Tag Archives: cultural exchange

Dealing with Social Distancing

The coronavirus has caused lots of temporary changes to our daily routines. Right now, we are being asked to practice “social distancing” to reduce the spread of the virus.

What is social distancing?
Social distancing is a way to keep people from interacting as closely or frequently enough to spread the virus. Schools, sporting events and concerts are being canceled. People are being asked to stay at home more to avoid being in contact with a large number of people.

What are some ways to take care of yourself?
Some people may feel anxious, lonely or frustrated and that is totally normal. It can be very helpful to talk with friends and family about those feelings. It helps to know that others are going through these same emotions. Reach out to your community counselor if you need support during this time.

It is very important to practice good self-care. Connect with people you love via Skype and text, maintain a healthy diet, stay active, make plans for things you want to do once things get back to normal. Staying out of crowds doesn’t have to mean just staying in the home. You can go for walks and enjoy nature. Both exercise and spending time in nature are beneficial for your mental health.

Where can you get practical tips for dealing with social distancing?
We recognize that some of these changes will require patience and resourcefulness. During this time, we will be doing a series of blog posts with resources to assist you with two specific aspects of this situation:

  • Ideas for keeping the kids occupied (while they are home from school)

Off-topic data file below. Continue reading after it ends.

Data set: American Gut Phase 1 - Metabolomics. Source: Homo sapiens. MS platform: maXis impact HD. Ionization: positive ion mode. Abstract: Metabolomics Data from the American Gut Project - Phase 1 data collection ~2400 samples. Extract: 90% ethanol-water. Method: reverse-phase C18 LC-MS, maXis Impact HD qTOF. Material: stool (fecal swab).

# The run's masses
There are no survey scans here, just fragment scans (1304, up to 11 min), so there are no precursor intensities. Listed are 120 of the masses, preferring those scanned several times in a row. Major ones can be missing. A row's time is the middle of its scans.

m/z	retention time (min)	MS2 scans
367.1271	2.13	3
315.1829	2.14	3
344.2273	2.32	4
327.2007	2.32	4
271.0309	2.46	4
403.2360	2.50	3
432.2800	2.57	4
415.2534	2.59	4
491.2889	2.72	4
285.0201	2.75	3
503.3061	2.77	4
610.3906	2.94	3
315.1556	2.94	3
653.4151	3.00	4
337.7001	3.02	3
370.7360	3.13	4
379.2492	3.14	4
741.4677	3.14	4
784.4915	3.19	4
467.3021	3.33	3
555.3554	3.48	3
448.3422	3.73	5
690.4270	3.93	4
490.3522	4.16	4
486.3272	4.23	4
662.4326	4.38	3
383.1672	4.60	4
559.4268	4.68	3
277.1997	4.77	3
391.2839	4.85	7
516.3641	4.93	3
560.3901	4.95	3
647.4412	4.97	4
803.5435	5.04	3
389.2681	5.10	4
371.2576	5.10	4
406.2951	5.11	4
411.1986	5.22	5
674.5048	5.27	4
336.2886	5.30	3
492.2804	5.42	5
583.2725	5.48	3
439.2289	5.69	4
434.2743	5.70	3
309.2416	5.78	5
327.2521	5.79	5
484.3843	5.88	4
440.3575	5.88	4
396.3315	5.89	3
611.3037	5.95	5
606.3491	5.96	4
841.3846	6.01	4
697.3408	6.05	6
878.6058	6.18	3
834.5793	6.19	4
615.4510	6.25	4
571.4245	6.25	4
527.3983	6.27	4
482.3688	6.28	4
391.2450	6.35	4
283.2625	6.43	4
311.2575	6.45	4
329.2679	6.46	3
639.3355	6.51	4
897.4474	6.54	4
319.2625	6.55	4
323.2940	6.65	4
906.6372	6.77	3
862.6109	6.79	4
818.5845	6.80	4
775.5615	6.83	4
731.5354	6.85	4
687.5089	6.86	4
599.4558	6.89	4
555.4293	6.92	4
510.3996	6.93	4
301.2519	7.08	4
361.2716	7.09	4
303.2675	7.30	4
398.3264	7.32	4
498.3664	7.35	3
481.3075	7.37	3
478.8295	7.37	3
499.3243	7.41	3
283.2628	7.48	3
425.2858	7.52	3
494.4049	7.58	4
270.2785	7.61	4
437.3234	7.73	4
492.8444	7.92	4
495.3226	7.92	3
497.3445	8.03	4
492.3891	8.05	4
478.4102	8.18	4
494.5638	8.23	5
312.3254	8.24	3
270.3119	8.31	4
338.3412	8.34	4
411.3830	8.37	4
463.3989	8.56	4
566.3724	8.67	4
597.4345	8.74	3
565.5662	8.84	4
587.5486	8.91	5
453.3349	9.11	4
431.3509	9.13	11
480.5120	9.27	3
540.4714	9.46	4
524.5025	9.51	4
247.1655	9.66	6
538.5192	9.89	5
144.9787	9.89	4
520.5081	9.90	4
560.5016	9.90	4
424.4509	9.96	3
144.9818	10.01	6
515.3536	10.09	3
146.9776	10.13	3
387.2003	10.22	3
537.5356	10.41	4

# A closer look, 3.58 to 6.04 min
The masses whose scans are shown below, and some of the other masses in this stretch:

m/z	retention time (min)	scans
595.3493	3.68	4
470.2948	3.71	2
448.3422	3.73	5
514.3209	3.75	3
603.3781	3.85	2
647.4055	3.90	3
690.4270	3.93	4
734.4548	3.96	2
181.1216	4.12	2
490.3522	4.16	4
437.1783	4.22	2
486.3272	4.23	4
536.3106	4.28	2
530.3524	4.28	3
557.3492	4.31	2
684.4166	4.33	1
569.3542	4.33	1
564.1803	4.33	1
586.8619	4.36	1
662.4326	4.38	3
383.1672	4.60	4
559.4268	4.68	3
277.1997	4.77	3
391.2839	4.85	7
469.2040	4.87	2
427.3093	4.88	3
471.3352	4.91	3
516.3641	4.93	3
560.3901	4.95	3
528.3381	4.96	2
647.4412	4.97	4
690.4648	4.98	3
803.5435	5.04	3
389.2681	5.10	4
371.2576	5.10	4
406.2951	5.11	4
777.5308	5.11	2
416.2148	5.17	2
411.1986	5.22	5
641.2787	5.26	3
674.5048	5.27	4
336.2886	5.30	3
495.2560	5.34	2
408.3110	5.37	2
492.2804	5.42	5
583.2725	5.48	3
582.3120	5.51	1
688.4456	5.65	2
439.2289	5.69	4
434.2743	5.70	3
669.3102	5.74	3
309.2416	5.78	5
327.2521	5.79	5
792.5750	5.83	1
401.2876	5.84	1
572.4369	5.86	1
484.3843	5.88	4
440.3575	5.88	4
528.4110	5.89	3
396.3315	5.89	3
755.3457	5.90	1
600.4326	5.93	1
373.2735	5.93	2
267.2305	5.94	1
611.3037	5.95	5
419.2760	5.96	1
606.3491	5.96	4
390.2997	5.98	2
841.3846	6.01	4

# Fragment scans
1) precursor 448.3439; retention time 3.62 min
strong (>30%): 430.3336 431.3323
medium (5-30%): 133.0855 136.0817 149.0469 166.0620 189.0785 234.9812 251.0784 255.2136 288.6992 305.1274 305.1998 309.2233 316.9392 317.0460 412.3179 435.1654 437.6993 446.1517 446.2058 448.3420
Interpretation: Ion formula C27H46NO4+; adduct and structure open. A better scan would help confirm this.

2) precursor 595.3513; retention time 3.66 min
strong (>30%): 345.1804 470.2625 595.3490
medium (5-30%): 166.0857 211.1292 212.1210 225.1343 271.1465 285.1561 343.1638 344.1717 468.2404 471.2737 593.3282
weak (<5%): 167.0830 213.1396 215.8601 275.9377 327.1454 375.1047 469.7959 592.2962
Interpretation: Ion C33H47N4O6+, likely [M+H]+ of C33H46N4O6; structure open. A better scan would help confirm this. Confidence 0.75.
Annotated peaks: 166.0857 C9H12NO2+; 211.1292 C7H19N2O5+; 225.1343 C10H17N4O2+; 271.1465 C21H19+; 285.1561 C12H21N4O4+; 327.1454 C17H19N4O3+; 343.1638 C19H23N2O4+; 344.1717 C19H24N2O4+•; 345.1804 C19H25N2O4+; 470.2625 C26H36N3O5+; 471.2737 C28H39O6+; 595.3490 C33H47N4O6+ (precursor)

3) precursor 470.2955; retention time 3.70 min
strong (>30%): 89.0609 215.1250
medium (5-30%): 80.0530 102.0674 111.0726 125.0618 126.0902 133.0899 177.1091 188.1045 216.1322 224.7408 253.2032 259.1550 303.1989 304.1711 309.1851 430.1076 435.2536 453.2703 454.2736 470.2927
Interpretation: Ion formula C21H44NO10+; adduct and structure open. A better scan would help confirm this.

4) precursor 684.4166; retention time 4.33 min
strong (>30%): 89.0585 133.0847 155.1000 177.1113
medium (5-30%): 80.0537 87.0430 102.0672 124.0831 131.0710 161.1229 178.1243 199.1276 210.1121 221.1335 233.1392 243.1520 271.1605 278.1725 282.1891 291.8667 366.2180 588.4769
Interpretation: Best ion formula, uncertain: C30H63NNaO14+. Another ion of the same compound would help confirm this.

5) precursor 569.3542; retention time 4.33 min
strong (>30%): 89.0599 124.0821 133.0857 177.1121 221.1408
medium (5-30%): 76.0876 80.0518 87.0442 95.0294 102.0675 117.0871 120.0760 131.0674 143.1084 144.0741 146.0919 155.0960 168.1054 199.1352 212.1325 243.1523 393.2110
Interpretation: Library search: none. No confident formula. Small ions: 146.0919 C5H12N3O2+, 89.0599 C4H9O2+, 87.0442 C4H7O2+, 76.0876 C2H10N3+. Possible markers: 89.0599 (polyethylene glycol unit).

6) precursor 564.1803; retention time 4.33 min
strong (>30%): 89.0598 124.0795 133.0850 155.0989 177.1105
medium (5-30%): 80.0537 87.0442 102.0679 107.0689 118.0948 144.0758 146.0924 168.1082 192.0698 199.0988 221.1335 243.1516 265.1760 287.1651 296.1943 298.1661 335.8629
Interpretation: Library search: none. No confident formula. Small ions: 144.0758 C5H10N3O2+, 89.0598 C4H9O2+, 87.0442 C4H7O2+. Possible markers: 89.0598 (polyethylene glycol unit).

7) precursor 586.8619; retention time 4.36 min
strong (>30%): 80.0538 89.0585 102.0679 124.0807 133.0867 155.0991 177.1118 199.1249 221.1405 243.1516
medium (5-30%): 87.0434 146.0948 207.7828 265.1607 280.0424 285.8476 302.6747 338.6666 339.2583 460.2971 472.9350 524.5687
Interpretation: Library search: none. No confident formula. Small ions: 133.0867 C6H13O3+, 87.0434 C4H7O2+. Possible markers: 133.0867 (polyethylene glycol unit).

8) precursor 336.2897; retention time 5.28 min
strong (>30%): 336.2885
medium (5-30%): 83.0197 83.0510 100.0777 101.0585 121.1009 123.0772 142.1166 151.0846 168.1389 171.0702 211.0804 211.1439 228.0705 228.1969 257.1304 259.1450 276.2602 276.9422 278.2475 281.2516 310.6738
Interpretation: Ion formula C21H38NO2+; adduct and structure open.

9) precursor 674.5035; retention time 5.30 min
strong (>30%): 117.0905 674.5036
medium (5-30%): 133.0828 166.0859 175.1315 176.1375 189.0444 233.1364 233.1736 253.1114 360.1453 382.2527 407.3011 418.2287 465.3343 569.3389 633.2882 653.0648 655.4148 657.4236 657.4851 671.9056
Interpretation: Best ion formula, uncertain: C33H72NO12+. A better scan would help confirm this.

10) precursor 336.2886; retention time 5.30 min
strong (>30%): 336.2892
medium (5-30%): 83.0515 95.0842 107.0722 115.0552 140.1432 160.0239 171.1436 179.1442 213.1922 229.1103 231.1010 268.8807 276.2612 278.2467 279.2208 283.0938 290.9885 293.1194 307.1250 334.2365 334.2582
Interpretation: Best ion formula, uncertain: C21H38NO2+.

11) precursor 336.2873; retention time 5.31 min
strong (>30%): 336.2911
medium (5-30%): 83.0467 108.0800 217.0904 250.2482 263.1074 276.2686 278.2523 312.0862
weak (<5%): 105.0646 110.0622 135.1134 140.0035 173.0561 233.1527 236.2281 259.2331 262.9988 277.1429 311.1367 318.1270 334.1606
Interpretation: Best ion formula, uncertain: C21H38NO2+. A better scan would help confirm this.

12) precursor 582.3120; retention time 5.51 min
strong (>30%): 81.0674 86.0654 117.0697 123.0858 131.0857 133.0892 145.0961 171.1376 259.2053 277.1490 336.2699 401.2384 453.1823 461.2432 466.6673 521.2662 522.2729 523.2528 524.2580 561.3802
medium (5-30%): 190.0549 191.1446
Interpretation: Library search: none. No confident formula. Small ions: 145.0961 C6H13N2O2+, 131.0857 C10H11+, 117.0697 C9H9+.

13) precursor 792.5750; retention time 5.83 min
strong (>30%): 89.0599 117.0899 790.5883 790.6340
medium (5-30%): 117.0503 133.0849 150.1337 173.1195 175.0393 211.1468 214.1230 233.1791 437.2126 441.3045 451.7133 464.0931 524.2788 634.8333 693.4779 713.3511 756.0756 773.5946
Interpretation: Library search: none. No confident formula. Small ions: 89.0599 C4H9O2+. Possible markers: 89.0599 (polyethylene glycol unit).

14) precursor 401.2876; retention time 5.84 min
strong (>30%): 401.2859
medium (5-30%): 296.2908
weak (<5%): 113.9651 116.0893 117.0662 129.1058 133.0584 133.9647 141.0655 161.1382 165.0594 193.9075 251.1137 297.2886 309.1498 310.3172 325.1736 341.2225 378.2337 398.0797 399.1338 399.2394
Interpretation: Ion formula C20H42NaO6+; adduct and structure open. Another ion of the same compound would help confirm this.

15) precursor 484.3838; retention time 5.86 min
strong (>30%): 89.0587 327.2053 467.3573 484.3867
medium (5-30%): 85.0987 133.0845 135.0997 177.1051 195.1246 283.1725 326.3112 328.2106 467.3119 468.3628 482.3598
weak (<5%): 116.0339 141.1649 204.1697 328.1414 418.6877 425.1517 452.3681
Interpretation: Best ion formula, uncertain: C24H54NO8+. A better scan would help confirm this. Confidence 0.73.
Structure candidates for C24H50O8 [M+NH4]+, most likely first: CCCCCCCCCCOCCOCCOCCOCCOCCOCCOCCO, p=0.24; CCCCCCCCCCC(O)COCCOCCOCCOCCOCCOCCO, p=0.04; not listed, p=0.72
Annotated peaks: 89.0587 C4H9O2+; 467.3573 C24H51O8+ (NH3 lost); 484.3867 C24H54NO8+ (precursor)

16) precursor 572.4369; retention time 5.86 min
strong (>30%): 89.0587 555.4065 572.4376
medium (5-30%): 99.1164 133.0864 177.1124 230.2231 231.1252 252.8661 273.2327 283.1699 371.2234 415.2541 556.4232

• Ways to continue your cultural exchange from home

Photo: Meg Willis  

2020 Challenge: Collect Moments, Not Things

Common problem: “It’s the end of my au pair year and I have sooooo much stuff! It’s going to cost me a fortune in extra baggage fees.”

This post is about one way to prevent that problem.

I know it can be tempting. There are so many beautiful things and great sales out there. But in 2020, I challenge you to take a moment before each purchase and ask yourself:

  • Do I really need this?
  • Do I want it enough to pay extra baggage fees to get it home later?
  • What experience could I have with this money instead? For example, you might ask yourself, “Would I rather have these designer shoes or a ticket to a concert?”

Being an au pair can be an amazing time in your life where you have the opportunity to try new things and see new places. The more money you save for travel, the more of those unforgettable moments you will have to carry home with you.